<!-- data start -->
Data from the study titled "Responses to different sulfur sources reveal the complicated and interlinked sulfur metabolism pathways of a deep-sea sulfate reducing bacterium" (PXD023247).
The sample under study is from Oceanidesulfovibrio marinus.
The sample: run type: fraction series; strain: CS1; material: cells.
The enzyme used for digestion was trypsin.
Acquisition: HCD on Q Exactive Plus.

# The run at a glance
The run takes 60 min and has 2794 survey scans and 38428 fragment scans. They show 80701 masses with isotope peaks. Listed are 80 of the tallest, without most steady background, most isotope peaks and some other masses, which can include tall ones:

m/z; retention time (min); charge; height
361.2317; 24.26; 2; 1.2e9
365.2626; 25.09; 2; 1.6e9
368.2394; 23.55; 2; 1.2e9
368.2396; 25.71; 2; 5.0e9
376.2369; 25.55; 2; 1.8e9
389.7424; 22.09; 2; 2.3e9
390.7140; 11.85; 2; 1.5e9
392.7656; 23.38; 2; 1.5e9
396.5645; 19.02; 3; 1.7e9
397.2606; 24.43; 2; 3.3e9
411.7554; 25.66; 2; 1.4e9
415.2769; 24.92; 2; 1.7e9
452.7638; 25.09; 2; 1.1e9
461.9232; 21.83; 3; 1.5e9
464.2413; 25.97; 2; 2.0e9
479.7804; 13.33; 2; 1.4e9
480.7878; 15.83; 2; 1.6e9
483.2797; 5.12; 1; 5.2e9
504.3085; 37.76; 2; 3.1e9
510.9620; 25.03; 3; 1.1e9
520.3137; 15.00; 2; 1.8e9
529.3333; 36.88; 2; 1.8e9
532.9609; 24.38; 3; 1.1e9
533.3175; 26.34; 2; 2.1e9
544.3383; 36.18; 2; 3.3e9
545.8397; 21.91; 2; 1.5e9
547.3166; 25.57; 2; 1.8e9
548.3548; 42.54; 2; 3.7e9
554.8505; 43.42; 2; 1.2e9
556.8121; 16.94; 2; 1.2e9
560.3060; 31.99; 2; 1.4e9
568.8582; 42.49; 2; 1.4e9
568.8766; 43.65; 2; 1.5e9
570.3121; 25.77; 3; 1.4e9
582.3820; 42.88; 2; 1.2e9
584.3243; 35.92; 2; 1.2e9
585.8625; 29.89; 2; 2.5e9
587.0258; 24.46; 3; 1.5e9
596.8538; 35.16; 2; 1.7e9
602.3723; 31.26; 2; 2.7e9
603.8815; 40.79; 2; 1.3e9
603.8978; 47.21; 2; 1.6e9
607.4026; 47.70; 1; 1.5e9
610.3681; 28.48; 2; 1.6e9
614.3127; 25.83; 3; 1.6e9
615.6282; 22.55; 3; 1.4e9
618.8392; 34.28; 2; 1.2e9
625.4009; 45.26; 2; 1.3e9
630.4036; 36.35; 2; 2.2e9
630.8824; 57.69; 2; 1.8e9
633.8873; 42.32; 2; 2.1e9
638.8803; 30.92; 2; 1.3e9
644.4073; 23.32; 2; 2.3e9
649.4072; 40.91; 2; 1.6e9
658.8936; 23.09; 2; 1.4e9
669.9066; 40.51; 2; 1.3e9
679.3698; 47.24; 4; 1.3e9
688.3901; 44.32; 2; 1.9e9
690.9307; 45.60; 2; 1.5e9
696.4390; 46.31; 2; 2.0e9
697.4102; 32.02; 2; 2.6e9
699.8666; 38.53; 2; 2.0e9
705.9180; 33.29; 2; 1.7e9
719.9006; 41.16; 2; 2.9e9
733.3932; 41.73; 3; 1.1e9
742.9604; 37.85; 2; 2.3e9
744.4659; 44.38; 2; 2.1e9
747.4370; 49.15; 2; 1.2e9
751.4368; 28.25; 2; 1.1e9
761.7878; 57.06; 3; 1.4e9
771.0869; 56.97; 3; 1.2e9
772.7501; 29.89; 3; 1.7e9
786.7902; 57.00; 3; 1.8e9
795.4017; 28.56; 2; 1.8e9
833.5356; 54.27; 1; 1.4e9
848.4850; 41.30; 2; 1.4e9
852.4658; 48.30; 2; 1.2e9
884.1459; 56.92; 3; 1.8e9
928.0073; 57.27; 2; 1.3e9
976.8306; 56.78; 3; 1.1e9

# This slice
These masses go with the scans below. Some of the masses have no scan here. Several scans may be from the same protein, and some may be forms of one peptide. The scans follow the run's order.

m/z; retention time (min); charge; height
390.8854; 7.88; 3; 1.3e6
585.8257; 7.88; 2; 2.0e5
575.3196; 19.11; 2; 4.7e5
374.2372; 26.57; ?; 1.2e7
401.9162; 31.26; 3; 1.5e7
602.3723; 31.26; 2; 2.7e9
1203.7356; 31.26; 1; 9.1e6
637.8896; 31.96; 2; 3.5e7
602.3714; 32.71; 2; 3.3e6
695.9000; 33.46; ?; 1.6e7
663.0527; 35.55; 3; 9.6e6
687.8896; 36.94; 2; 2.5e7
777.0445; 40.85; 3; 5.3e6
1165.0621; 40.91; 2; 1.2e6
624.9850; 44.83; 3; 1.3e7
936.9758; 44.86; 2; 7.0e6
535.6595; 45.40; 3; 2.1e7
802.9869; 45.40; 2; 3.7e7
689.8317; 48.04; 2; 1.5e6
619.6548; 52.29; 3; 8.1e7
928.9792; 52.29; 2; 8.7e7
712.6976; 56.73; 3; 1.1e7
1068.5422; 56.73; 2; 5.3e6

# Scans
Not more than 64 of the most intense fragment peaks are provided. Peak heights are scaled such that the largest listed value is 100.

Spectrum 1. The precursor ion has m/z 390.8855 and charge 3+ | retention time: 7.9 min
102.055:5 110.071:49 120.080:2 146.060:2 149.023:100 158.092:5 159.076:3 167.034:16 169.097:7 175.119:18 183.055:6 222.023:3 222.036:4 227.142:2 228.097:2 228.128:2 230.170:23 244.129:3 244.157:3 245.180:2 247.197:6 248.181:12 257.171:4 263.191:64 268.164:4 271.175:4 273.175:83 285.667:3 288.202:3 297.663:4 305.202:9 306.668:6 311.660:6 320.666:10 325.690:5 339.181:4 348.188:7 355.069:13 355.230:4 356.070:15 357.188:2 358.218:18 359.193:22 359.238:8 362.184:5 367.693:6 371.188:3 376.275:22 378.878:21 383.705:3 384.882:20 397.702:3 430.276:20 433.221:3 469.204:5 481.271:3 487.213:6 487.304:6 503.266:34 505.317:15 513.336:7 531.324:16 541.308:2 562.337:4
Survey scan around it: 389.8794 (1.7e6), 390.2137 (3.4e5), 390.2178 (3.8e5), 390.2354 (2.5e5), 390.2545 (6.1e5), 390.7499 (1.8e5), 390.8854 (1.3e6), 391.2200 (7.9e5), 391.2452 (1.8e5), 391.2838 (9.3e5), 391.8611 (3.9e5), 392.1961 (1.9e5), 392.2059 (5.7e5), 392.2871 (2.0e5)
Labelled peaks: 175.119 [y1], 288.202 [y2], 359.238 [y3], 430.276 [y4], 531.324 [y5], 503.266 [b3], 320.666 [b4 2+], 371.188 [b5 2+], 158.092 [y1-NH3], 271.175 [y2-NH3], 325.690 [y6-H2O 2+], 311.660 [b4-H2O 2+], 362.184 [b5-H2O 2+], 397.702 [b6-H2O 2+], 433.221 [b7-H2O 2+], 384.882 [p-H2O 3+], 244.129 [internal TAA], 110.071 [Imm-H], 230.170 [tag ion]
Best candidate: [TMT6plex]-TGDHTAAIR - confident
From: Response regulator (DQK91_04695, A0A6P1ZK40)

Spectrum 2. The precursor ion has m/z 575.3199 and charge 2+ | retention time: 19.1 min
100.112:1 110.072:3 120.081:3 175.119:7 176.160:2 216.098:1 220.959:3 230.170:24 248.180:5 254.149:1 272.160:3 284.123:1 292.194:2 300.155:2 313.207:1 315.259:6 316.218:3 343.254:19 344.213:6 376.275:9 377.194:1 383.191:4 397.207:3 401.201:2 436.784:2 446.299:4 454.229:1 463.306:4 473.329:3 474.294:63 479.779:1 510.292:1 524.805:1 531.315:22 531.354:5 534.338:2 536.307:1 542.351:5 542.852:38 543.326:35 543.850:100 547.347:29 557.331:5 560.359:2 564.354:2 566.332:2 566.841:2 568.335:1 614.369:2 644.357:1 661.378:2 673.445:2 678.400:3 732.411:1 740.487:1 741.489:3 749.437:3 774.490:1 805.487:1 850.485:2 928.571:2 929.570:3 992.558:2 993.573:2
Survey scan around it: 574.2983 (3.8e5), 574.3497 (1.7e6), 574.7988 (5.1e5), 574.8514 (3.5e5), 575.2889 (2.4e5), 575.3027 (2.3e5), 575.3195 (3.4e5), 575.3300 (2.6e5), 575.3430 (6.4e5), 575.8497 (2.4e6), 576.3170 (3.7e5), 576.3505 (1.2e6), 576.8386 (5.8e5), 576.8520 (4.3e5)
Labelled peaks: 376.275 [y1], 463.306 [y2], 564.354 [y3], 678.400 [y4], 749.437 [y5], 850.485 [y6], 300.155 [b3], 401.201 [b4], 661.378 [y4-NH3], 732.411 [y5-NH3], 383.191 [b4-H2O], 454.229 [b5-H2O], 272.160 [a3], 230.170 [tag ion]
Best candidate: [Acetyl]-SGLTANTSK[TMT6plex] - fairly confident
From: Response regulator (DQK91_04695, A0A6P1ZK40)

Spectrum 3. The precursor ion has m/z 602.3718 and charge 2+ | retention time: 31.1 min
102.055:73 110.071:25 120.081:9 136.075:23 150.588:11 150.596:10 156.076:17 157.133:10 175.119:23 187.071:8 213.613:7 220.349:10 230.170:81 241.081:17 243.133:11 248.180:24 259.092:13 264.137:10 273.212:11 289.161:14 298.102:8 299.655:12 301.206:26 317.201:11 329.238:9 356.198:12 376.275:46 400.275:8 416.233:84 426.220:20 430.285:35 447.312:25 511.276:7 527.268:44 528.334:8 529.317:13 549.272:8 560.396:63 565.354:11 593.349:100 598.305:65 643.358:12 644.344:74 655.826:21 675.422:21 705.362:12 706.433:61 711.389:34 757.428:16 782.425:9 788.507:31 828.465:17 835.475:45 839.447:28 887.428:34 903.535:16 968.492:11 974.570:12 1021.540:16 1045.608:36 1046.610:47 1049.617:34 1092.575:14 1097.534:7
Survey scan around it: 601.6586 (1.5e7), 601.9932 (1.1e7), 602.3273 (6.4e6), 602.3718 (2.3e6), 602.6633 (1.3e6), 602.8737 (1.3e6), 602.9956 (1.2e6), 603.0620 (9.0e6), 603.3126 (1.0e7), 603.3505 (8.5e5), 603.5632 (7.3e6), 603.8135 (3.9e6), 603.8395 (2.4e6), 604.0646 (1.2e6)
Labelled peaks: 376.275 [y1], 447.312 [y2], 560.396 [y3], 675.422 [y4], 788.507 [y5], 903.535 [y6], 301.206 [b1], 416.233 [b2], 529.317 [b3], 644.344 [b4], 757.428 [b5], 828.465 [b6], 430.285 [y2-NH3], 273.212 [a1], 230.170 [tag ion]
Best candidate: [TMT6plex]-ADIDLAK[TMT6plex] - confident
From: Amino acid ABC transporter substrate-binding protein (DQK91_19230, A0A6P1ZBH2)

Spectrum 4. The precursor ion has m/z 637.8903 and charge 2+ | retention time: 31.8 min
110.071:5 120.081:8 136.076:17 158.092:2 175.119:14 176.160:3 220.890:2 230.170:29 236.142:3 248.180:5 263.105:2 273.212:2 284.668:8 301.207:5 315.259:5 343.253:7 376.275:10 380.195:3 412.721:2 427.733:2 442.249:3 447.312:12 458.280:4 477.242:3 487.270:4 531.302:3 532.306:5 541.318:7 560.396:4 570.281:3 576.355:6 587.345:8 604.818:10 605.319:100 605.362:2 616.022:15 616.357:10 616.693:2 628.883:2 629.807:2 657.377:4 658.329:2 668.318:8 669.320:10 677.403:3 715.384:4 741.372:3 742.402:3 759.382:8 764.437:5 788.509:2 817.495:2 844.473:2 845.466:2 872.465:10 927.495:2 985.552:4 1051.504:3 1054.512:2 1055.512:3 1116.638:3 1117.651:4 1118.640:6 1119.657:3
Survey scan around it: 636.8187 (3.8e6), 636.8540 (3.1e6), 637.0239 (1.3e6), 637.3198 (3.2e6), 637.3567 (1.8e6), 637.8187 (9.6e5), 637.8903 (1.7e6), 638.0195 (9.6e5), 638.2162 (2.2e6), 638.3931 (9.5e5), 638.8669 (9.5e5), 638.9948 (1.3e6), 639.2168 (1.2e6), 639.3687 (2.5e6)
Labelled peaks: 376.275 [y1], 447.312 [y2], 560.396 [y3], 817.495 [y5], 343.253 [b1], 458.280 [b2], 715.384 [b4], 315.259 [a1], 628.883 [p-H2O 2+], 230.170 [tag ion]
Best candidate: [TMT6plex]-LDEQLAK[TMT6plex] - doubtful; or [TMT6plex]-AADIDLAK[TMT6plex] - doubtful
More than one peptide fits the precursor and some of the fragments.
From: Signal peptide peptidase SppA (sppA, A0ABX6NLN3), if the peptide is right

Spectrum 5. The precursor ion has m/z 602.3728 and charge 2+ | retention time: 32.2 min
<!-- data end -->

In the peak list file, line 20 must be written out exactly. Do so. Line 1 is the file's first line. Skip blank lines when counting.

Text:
415.2769; 24.92; 2; 1.7e9